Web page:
China’s patience with the Philippine online gambling industry has finally snapped. On Thursday, the Chinese Embassy in Manila urged Philippine authorities to “take concrete and effective measures to prevent and punish” online casinos based in the country that target players in China and illegally employ Chinese citizens.
The industry has been expanding aggressively since it was licensed and regulated by the Philippine government in 2016. Under the terms of their licenses, operators, known as POGOs, are not permitted to target Filipinos or the citizens of any country where online gambling is illegal, including China.
But authorities turn a blind eye to the activities of an industry that is amassing huge wealth by feeding almost exclusively off Chinese players. An estimated 100,000 Chinese workers have come to the Philippines to live and work for the POGOs, supplying the need for native Mandarin speakers to engage the illegal Chinese market.
The LA Times recently spoke to a former security consultant for a POGO who said his employer had paid between $500,000 to $1 million a month in bribes to government officials.
While diplomatic relations between China and the Philippines have been strengthened since President Rodrigo Duterte’s 2016 accession to power, until Thursday the POGO’s were the elephant in the room between the two nations.
Philippine Finance Secretary Carlos Dominguez III told a press conference in July that Manila and Beijing simply “did not talk” about online gambling.
But now Beijing is talking about it.
The fact that the Philippine casinos and POGOs and other forms of gambling entities are targeting Chinese customers has severely affected China’s interests,” read the statement from the Chinese embassy.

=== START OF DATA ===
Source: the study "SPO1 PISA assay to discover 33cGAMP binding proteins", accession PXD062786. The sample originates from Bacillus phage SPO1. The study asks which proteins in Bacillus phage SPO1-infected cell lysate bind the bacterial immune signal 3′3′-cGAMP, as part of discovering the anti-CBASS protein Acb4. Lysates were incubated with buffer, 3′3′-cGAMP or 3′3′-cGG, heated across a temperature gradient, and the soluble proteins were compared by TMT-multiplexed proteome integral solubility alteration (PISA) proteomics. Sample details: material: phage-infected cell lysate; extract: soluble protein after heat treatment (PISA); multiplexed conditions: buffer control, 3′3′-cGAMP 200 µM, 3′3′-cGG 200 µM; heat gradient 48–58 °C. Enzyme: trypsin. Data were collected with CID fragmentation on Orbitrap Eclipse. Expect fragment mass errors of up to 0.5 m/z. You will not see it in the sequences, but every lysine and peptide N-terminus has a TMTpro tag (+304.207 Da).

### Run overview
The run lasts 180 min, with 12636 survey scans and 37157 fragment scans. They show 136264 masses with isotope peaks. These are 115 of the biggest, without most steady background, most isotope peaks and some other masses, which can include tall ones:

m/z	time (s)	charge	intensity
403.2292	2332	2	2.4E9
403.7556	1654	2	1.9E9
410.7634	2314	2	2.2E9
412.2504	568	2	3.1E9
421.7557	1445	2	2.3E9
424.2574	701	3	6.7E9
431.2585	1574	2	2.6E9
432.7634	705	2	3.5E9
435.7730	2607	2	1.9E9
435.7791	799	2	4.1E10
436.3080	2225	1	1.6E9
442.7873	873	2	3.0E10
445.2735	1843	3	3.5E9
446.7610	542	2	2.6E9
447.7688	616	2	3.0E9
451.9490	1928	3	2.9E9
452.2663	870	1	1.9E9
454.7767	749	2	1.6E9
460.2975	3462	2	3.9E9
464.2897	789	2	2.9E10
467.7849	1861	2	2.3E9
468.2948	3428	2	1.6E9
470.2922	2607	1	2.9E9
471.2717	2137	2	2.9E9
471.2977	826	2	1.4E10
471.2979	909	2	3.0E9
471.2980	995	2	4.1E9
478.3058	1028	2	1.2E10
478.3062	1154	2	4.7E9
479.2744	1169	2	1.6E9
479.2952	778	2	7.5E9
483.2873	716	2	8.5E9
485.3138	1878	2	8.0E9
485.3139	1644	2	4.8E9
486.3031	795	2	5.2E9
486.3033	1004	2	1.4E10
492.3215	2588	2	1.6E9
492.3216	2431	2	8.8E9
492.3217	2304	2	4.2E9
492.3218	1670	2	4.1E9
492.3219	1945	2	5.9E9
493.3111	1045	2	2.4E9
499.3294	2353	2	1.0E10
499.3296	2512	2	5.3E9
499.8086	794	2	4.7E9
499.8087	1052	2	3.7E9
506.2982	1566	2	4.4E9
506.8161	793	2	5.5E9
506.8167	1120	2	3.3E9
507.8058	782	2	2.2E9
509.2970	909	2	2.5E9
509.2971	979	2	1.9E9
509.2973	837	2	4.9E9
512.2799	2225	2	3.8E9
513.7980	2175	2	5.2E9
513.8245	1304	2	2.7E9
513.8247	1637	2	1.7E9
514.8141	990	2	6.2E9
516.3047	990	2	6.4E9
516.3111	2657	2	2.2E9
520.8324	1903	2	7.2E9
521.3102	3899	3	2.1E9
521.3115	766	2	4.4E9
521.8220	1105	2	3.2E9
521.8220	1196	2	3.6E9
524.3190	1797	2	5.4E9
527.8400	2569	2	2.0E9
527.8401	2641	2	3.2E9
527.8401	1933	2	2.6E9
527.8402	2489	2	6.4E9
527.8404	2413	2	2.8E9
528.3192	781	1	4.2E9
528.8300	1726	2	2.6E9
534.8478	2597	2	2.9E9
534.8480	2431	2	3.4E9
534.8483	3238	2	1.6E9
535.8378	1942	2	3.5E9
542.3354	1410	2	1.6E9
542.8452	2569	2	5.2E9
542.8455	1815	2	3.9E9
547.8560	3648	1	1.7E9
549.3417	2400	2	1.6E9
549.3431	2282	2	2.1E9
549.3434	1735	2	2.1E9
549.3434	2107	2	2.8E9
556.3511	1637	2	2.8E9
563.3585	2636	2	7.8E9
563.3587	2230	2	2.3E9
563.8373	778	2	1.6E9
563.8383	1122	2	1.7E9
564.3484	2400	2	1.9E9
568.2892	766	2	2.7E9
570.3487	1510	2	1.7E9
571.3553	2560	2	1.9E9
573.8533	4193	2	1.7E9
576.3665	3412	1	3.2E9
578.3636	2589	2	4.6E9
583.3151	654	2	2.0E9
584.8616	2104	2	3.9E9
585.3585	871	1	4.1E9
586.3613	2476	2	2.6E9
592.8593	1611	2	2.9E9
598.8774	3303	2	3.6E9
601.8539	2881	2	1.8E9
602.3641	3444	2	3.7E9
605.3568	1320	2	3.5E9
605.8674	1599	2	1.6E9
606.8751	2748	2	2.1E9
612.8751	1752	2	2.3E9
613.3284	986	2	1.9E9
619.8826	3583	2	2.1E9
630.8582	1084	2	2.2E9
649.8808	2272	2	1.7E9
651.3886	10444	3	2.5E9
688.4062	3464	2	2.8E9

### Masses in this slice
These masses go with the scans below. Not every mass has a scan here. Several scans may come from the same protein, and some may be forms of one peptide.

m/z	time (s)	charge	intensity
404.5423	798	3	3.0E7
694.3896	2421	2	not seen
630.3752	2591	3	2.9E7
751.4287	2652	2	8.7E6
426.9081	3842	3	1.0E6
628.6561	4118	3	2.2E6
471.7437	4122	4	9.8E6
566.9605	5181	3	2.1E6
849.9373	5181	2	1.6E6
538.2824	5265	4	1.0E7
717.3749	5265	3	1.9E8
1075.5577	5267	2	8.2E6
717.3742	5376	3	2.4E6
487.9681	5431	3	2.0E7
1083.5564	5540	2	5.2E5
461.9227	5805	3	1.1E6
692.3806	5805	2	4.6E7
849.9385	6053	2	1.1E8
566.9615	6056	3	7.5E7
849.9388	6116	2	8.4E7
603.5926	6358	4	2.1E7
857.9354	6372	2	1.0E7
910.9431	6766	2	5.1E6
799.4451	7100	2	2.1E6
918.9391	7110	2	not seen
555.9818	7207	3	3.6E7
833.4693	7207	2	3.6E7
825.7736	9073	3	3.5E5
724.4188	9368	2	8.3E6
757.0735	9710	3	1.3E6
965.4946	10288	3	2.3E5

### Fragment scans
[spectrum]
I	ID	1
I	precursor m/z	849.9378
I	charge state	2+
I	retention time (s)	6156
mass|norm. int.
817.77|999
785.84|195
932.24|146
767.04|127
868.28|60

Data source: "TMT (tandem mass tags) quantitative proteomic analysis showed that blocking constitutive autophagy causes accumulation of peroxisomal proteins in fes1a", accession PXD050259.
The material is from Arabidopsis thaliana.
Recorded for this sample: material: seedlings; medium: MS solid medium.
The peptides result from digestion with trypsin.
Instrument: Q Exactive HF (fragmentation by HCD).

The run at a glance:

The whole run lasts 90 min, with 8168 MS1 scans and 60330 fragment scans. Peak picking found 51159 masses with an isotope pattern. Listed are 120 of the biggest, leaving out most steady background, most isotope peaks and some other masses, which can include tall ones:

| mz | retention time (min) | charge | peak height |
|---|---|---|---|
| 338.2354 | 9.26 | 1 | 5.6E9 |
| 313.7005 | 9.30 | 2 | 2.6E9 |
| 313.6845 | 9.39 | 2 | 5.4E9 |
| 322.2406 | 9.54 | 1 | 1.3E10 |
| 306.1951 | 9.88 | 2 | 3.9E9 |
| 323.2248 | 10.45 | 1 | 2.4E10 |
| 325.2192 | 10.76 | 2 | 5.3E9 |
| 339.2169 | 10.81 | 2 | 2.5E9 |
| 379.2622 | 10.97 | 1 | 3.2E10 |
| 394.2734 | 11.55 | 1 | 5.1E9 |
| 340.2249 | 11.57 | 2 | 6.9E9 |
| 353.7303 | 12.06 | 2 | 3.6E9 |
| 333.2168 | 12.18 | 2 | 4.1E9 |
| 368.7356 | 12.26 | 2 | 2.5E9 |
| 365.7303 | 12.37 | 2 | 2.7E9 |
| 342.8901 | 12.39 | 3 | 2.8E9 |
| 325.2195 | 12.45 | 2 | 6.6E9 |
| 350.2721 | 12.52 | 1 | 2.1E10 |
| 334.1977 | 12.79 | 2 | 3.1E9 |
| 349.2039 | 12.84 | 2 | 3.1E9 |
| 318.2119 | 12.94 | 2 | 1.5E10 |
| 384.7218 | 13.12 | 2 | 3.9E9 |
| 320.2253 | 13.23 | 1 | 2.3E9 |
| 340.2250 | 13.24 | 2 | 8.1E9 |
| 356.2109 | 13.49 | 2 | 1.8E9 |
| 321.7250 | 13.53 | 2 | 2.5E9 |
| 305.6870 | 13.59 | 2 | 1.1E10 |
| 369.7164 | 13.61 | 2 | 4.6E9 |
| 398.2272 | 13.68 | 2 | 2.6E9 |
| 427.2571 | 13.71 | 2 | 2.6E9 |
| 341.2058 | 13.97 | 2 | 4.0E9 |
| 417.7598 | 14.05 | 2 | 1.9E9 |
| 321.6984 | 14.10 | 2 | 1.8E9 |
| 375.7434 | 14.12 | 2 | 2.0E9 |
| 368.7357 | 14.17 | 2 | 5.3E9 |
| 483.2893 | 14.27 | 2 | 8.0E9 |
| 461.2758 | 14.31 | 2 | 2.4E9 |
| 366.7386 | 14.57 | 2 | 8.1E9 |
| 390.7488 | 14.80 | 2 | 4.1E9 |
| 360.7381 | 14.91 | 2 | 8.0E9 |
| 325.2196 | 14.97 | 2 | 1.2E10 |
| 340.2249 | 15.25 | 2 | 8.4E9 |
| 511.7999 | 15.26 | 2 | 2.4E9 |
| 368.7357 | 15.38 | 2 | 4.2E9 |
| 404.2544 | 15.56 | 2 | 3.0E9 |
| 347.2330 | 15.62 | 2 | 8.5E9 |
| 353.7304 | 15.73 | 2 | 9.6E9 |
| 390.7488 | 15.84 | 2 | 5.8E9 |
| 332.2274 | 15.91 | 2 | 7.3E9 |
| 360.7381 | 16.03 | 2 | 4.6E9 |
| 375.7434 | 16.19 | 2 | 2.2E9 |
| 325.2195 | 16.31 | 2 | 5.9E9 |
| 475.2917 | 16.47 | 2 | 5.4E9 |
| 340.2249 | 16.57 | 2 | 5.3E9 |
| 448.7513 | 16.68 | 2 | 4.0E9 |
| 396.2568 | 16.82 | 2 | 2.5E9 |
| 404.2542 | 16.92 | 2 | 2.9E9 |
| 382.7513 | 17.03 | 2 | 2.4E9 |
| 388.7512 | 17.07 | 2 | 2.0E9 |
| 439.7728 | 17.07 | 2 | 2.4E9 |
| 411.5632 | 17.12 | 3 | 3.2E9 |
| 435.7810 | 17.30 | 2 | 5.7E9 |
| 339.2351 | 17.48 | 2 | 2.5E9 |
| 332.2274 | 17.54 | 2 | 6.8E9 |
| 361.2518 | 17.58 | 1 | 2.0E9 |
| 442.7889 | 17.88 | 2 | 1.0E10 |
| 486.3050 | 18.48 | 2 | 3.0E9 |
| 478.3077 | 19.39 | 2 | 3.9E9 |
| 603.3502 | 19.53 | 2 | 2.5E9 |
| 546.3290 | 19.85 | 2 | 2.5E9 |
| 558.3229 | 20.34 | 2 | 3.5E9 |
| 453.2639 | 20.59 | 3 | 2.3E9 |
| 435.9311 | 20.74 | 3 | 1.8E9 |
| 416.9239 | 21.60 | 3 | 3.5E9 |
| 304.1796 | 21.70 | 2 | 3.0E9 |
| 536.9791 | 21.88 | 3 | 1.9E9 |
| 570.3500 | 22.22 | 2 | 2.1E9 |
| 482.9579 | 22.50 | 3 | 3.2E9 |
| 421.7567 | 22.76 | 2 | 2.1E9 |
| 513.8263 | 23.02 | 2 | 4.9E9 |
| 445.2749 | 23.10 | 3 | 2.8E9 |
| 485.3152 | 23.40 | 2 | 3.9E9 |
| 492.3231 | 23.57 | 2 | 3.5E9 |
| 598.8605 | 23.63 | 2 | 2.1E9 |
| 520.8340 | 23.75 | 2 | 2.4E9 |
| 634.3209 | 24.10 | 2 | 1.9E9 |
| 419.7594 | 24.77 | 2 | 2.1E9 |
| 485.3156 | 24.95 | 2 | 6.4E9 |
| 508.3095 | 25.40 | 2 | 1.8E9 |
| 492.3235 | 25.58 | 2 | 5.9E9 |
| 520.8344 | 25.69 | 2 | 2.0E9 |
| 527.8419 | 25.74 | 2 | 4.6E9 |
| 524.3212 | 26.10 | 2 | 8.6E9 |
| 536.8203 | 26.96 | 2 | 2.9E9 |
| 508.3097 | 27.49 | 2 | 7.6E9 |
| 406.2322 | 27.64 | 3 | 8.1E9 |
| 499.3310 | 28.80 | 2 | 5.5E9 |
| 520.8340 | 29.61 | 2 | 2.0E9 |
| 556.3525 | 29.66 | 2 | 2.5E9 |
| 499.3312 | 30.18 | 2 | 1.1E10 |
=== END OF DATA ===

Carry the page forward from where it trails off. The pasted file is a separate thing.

“A huge amount of Chinese funds has illegally flown out of China and into the Philippines, involving crimes such as cross-border money laundering through underground banking, which undermines China’s financial supervision and financial security,” it added.
“The fact that a large number of Chinese citizens are lured into illegal gambling has resulted in an increase in crime and social problems in China.”
The embassy vowed China would crack down on illegal cross-border gambling and demanded Philippine cooperation.
It also expressed concern about the welfare of its citizens working for the POGOs, noting that some operators failed to apply for the necessary labor permits for their Chinese employees, luring them to the Philippines to work illegally on just tourist visas.
In some cases, their passports have been taken away and they have been subject to extortion, confinement, and physical abuse in conditions “akin to modern slavery,” the embassy said.
The Philippine government collected $140 million from the POGOs in annual licensing fees alone last year and said it expected to collect a further $117 million in taxes.
A presidential spokesman assured Beijing that Manila would not tolerate any abuses of its citizens and would implement the law properly.